Challenges, PLN and Where They Have Taken Me

Image by Diarmuid Fogarty - found on #eltpics on Flickr - Close ups set


A lot of teachers don’t know what a PLN is… Many know what the letters stand for (Personal Learning Network – or Passionate Learning Network as Shelly Terrell says) but don’t see how it works, how they can learn, benefit from it. Inspired by Tyson Seburn’s challenge to the PLN to give a spin-off to the #FollowFriday tweets on twitter (If you’re an educator and haven’t joined twitter yet you may want to read this: “Why Twitter is a Teacher’s Best Tool“) I decided to share my story, how being on twitter, having a PLN and challenges my PLN propose have made me reassess my practices and change some of them, how they have helped me develop professionally and learn.

One of the first blogs I started reading once I discovered the world of Educator Blogs was Jason Renshaw’s (English Raven). If you haven’t read his posts I strongly suggest it. Jason is an Australian educator with fabulous ideas, incredibly sharing and always questioning things, rethinking practices, a never-ending quest for teaching more effectively. And it was also Jason and his blog who have introduced me to many things: tools, books, articles, blogs… and dogme. Yes, I know dogme has been around for a while, but I recently discovered I was completely out of the loop of what was happening on teaching and the ELT world.

See, Jason has a thing for challenges. And I have one for taking them up. I have to admit I find it hard to refuse a challenge. Challenges for me do exactly what they are supposed to: challenge me to do things differently, think out of the box, take risks, venture in new paths. They bring a breath of fresh air, motivate me. And the very first challenge I took was from Jason. An invitation to teachers to teach a different class and try teaching upside down and inside out. In a few words, the challenge was to go into class without a plan, teach it using your intuition and student emergent learning and then, after the class was over, sit down and write the plan. I took the dive. If you want to know how my class went, you can read it on my guest post on Ceri Jones’ blog (I didn’t have a blog at the time, this blog was actually in a way the result of my taking this first challenging and sharing my experience on Ceri’s blog) – The Day Nothing Became Everything.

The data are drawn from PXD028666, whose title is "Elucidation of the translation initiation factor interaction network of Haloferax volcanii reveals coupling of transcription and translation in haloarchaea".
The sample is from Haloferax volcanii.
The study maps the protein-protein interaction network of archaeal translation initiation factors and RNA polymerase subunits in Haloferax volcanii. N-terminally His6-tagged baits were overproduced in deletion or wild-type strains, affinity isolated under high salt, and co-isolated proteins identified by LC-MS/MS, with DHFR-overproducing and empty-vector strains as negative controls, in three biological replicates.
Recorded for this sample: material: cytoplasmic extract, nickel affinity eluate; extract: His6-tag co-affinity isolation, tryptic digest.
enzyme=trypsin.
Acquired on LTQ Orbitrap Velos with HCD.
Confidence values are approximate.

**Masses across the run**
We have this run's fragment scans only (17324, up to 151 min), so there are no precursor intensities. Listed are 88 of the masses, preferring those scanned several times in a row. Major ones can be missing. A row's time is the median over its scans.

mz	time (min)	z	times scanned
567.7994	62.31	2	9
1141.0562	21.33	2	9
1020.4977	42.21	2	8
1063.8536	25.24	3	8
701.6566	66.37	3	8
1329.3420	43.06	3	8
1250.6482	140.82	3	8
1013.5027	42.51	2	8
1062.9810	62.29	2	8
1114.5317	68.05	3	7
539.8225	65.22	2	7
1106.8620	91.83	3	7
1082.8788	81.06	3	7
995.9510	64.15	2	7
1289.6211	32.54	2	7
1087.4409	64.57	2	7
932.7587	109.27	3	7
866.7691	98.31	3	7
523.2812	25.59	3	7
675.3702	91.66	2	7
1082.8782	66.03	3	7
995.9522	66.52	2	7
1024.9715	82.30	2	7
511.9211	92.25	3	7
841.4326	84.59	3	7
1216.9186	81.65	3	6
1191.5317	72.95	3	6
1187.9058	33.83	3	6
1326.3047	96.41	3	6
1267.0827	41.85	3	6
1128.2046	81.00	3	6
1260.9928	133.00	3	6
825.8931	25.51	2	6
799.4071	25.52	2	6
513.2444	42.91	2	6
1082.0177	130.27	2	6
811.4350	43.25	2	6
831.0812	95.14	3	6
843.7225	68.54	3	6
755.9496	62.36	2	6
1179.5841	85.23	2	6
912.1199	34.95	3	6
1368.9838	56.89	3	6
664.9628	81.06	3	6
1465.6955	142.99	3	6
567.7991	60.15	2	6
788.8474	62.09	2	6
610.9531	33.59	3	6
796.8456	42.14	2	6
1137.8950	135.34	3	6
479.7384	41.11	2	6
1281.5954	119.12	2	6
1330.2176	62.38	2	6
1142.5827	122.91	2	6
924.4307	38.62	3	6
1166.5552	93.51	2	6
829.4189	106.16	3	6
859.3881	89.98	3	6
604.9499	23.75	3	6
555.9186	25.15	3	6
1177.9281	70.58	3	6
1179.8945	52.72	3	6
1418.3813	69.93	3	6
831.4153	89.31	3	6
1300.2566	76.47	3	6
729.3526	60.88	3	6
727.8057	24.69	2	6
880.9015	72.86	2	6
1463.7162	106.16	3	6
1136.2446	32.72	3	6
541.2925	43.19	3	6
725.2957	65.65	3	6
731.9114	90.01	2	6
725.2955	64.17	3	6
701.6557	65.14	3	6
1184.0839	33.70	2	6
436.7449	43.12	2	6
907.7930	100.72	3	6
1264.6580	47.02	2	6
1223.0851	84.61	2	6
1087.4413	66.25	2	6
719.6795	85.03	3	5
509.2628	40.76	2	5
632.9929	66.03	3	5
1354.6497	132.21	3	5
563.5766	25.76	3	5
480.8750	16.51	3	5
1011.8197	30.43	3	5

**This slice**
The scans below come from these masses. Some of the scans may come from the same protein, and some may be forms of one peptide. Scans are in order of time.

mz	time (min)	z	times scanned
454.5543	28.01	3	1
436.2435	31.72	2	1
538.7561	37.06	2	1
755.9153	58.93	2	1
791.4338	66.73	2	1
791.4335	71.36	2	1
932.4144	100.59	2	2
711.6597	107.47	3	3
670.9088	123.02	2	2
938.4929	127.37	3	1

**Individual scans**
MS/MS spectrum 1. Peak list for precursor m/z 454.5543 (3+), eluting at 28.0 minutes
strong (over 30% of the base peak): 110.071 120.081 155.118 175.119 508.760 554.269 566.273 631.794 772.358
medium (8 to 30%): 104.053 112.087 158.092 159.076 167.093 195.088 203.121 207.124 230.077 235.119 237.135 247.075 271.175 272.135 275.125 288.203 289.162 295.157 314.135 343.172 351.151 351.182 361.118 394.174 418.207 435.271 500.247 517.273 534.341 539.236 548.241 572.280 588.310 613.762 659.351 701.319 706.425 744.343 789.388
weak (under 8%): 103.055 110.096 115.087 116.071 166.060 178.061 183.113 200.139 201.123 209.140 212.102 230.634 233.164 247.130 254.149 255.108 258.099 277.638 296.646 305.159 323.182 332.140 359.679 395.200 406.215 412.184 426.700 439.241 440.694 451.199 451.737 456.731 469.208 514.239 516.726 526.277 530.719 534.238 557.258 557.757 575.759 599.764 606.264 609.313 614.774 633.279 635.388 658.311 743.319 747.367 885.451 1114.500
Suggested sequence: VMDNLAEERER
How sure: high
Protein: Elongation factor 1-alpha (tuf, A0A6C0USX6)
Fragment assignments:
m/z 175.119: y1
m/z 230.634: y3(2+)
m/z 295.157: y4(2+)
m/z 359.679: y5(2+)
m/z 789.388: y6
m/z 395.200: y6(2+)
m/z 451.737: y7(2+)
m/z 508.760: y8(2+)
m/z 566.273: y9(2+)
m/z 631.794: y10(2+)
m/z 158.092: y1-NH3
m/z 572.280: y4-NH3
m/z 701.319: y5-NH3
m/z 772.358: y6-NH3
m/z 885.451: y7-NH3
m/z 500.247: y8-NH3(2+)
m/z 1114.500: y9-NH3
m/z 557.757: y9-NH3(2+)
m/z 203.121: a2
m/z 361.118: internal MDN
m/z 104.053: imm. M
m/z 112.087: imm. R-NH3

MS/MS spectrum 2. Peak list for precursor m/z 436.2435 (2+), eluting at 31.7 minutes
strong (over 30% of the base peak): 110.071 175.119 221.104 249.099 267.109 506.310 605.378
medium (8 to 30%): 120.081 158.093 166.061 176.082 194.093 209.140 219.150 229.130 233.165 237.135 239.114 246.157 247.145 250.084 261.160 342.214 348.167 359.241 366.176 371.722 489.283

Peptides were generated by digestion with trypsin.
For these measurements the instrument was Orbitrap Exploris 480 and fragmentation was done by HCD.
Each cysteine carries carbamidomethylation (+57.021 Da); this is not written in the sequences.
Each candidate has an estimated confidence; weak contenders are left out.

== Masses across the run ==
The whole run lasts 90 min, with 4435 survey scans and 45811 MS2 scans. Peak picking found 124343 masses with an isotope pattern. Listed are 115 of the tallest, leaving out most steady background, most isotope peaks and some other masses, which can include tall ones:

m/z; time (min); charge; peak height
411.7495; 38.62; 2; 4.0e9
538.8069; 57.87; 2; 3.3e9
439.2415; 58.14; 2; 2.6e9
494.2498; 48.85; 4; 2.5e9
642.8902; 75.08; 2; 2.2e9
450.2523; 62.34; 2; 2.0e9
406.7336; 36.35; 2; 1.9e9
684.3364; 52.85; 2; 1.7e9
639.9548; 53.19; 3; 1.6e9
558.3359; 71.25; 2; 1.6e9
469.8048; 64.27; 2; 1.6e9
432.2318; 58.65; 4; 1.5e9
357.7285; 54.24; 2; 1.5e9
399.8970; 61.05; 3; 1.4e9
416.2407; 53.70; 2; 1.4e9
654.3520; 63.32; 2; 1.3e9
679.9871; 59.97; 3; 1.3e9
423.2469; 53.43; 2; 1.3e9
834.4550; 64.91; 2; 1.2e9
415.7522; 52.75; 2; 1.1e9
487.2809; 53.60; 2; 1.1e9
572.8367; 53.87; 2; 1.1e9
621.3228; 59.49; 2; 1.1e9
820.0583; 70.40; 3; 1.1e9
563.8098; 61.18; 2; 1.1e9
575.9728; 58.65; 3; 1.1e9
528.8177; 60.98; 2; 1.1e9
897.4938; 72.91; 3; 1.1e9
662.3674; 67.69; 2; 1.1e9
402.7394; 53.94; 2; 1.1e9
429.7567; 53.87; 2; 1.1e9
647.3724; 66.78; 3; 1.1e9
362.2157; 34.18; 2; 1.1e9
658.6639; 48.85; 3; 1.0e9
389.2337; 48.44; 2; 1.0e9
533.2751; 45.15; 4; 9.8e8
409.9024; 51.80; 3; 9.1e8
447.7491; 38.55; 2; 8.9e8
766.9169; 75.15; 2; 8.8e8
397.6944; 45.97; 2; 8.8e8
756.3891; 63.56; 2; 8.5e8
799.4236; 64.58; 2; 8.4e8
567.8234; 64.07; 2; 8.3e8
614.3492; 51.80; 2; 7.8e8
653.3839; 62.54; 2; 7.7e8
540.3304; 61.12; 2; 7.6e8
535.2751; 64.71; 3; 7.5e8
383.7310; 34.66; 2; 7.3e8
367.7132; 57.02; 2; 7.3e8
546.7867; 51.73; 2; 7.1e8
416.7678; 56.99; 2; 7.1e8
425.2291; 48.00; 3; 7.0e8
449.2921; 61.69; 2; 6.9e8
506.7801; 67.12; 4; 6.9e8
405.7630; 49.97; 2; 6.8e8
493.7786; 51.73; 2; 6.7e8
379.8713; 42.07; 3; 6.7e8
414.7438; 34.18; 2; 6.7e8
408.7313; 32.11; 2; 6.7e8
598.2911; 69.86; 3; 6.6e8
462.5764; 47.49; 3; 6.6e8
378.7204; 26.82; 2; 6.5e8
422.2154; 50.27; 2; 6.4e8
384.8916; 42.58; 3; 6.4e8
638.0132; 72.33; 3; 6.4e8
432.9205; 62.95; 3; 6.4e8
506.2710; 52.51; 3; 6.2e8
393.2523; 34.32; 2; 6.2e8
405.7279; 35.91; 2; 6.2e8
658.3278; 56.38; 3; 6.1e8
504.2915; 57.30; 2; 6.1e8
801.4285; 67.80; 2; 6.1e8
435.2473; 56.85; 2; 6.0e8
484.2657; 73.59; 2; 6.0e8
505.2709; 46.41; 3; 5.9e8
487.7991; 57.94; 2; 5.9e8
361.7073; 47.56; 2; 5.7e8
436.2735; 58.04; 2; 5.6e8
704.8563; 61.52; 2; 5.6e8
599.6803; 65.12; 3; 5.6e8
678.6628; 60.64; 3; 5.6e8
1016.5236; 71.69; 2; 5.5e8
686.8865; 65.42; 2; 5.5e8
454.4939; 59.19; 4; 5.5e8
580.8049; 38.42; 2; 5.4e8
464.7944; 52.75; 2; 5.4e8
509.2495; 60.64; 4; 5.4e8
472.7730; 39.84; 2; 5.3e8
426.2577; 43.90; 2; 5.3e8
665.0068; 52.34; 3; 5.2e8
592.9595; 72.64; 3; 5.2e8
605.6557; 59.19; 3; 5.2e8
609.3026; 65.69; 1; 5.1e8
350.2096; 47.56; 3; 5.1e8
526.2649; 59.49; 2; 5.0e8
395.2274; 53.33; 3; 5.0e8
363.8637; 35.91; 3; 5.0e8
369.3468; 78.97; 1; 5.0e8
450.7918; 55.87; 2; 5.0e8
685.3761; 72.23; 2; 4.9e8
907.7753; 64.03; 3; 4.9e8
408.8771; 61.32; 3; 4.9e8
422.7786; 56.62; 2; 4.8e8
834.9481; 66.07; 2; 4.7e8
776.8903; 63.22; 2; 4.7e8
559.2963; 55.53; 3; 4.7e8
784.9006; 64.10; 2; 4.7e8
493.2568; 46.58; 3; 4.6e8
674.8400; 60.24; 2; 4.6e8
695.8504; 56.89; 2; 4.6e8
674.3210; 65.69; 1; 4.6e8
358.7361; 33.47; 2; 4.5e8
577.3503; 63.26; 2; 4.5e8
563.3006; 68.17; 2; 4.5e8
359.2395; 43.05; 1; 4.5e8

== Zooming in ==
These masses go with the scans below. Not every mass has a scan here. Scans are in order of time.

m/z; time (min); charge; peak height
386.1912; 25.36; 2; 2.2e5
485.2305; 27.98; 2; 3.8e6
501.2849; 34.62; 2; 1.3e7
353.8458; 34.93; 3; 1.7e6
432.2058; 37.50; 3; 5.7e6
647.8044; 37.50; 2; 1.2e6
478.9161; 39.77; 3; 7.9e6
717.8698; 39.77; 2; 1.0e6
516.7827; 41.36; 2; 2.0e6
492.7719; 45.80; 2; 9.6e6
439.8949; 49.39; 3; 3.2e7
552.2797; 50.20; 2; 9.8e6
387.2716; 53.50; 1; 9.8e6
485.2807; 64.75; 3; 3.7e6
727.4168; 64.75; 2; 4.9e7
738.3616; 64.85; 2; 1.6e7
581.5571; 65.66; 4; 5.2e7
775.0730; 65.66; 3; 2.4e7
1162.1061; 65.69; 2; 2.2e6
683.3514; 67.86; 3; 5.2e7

By the way, the post in which Jason proposed this challenge was my first #FFSpinoff.

What have I learned from that challenge? I learned I don’t need a lesson plan. I learned having the class based on student emergent learning can be a fantastic experience. I learned doing things differently can be fun and effective. I learned going to class without a plan in no way means I am going unprepared (thanks to Jim Schrivner’s reply comment to my account on Jason’s blog). It made me buy Teaching Unplugged and learn more about Dogme. Yes, I’ll be arrogant here and say I think it made me a better teacher. More confident for sure. Definitely more aware of using students’ immediate needs and interests in the class.

Other challenges came along (you can see some of them if you choose the tag challenges on this blog) and I learned from each and every one of them. Some were not related to classes and teaching, like Adam Simpson’s Ten People I Follow on Twitter and Why – it made me aware of some great people I didn’t know on twitter who I started following. Every one of the challenges I took has taught me something, about teaching, about people… So I’ll keep taking them.

Besides the challenges, my PLN has proven to me the amazing power of sharing. Sharing ideas, practices, activities, tools, websites, articles. It has introduced me to amazing educators, like-minded people – some of which have become dear friends. My PLN has been supportive in ways I could never imagine. So I make a point of trying to convince as many skeptics on the power of a PLN to join twitter and form one.

What about you? What have YOU learned from your PLN?


33 comments on “Challenges, PLN and Where They Have Taken Me

  1. Sandy Millin says:

    Hi Cecila,
    Great choice for an #ffspinoff – Jason’s blog was also one of the first I started reading, and it still makes me think. His wandrous whiteboard with waves has been a staple activity for my last week of classes here – all of the students love it 🙂
    My PLN has taught me that there is so much going on in the world of ELT that I had no idea about. Before Twitter, my PD was confined to what the school had to offer + the occasional inspiring one-day conference. Now I have PD all day, every day at my fingertips . Whenever I have a question, I can throw it out on Twitter, and I always get a response. Everybody is so helpful and supportive. I love trying out the new ideas I find here – in fact, next year for the first time in the three years I’ve been teaching, I’m not going to study a new certificate…instead I’m going to spend the year experimenting with all of the ideas I’ve got from you guys.